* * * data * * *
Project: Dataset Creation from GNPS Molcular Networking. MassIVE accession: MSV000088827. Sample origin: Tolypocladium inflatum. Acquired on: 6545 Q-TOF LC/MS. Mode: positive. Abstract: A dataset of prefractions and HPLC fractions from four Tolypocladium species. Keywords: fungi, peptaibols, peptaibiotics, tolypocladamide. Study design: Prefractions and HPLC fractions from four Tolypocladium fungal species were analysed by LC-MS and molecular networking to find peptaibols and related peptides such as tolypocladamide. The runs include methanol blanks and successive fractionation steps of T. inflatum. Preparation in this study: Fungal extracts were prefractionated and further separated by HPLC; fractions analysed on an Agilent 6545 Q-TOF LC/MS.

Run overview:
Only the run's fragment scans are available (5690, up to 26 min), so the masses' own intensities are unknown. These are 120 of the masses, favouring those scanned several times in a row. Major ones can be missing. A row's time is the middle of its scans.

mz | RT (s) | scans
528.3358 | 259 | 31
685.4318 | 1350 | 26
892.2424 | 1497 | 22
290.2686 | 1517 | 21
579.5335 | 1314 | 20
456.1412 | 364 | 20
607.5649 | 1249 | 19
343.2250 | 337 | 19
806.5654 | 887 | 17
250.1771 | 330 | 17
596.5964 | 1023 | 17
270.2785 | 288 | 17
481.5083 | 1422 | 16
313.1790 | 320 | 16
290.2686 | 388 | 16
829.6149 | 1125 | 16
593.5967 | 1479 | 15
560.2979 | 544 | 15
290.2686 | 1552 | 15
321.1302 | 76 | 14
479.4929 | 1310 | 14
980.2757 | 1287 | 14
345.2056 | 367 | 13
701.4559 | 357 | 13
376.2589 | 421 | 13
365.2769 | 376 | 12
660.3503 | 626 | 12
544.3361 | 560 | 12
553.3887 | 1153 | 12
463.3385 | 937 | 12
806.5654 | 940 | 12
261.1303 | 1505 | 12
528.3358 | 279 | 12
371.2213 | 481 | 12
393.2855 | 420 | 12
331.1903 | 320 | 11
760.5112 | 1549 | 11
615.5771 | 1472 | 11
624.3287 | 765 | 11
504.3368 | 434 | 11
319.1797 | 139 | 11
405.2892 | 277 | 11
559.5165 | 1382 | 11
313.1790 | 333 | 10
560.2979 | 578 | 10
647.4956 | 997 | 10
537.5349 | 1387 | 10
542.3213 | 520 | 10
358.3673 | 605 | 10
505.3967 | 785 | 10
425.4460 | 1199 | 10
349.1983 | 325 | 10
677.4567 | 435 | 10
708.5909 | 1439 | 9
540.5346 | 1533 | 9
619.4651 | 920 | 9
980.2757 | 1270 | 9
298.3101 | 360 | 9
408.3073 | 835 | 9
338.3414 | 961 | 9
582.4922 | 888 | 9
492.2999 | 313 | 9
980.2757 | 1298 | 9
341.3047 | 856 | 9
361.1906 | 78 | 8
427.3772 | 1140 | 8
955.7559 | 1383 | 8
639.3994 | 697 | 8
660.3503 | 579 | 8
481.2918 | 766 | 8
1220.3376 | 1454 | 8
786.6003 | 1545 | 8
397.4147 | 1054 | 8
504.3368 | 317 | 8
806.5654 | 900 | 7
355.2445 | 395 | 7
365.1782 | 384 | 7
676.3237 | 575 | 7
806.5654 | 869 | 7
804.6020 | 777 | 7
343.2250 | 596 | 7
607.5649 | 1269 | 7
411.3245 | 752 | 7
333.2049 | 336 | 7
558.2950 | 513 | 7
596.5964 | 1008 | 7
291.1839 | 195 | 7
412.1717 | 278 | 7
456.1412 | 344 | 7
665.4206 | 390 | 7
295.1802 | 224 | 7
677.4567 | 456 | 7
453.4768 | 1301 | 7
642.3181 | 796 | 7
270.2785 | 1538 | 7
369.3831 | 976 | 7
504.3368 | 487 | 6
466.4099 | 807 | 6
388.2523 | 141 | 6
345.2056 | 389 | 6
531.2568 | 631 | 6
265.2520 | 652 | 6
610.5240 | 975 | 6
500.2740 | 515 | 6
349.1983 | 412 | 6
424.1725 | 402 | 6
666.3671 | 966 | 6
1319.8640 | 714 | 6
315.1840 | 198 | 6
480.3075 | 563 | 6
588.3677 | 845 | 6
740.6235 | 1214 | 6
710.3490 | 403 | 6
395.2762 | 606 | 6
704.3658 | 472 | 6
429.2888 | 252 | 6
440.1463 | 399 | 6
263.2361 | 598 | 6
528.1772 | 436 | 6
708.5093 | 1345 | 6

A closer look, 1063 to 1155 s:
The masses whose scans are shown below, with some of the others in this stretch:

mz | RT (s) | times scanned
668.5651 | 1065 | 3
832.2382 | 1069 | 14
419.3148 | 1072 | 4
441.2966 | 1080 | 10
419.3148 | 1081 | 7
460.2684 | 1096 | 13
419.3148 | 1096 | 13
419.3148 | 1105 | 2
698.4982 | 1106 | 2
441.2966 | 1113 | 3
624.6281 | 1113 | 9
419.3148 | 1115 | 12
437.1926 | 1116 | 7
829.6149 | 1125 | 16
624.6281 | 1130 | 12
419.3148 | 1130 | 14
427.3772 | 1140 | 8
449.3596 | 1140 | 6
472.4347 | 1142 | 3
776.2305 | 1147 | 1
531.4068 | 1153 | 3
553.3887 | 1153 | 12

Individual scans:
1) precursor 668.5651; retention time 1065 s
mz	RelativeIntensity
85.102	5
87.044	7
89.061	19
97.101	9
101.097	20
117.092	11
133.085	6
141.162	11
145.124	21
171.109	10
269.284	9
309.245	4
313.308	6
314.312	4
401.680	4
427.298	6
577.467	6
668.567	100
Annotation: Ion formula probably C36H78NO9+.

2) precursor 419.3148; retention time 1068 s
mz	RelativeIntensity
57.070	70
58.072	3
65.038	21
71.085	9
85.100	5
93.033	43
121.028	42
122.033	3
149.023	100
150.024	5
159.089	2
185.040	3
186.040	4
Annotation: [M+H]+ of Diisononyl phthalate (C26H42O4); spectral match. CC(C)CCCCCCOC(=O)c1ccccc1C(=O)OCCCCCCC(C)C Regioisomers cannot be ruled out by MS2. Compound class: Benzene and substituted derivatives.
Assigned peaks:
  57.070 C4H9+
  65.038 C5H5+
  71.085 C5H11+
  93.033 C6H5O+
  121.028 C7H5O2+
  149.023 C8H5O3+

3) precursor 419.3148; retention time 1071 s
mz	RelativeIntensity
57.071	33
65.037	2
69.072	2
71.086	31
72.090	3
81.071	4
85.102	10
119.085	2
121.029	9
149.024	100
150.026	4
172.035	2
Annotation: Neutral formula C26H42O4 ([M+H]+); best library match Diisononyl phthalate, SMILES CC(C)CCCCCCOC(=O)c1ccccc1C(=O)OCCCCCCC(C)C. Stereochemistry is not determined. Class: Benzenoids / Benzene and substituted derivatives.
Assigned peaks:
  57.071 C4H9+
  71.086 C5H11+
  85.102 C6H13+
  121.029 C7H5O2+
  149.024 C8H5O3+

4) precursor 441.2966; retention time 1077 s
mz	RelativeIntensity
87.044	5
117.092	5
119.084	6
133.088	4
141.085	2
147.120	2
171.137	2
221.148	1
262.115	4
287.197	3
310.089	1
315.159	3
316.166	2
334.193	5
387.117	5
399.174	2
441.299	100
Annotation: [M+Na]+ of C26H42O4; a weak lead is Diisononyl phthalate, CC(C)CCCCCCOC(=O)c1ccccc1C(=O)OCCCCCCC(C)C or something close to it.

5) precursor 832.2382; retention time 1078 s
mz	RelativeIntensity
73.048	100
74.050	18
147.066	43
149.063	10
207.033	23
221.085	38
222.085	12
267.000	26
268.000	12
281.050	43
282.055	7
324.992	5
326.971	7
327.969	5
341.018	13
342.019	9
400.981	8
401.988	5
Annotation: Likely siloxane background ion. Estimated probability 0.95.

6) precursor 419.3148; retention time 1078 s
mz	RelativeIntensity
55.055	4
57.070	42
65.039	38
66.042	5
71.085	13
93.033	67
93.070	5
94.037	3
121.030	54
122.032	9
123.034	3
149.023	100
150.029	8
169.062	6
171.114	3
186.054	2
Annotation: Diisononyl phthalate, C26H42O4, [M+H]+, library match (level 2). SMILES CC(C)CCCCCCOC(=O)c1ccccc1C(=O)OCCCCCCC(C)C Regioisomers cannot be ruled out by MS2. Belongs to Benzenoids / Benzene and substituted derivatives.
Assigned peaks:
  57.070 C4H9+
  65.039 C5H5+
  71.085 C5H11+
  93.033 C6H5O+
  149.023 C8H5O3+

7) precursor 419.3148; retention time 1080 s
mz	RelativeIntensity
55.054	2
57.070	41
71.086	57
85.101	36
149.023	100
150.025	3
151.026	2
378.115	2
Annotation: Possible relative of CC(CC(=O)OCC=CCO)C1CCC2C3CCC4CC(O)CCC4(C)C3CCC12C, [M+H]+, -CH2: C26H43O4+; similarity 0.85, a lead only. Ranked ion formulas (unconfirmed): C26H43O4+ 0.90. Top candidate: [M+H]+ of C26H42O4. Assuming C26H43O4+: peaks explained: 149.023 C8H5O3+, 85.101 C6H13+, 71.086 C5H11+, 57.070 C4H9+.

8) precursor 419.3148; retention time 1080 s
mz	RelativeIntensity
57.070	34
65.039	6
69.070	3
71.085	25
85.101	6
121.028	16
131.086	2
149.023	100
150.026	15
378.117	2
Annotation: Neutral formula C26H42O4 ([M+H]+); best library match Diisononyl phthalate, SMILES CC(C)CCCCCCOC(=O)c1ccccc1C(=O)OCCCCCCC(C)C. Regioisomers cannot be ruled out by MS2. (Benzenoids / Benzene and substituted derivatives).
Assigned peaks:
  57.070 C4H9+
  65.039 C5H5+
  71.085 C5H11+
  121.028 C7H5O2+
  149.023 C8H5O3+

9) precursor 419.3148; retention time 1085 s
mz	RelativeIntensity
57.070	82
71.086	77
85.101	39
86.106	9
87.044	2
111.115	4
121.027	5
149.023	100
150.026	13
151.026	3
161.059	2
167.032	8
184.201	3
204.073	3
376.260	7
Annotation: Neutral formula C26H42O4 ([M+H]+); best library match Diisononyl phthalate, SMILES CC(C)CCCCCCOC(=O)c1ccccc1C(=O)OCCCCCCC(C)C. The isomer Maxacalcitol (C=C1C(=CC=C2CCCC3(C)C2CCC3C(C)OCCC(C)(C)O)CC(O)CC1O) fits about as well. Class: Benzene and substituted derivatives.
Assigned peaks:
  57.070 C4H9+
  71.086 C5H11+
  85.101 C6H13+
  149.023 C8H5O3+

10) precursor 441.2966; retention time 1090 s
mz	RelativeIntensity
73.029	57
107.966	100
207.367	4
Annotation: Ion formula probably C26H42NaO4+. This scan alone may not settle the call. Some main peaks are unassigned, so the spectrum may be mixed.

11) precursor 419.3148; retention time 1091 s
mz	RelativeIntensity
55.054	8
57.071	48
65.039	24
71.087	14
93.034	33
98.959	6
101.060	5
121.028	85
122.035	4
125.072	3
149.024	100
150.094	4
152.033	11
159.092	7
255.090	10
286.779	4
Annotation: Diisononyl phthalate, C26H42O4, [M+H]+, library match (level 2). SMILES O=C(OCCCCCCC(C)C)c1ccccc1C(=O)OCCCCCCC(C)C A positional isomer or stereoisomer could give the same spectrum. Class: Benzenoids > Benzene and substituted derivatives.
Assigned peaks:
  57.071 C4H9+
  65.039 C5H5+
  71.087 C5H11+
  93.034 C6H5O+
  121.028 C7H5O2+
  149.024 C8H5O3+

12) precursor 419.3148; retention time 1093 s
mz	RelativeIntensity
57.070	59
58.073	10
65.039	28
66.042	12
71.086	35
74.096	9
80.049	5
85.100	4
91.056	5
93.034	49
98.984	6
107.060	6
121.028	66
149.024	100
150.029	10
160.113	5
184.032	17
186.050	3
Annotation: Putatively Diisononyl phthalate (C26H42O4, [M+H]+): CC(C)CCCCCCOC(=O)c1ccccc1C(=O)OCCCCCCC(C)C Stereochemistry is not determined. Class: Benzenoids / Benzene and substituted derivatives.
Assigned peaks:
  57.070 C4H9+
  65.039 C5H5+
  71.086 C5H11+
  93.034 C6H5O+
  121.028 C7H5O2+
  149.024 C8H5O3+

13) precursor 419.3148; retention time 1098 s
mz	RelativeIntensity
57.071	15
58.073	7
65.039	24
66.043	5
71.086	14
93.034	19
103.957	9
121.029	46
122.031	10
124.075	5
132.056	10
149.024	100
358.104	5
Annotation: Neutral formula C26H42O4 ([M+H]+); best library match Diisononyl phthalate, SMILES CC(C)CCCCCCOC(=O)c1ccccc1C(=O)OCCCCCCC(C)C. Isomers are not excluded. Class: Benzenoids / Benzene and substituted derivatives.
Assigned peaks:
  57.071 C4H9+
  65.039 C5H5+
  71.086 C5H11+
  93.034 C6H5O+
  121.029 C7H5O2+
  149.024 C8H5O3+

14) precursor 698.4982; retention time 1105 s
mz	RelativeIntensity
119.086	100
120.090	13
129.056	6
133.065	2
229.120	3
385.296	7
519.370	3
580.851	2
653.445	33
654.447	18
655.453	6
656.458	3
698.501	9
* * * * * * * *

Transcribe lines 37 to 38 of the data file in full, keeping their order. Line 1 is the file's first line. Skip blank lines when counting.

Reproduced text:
528.3358 | 279 | 12
371.2213 | 481 | 12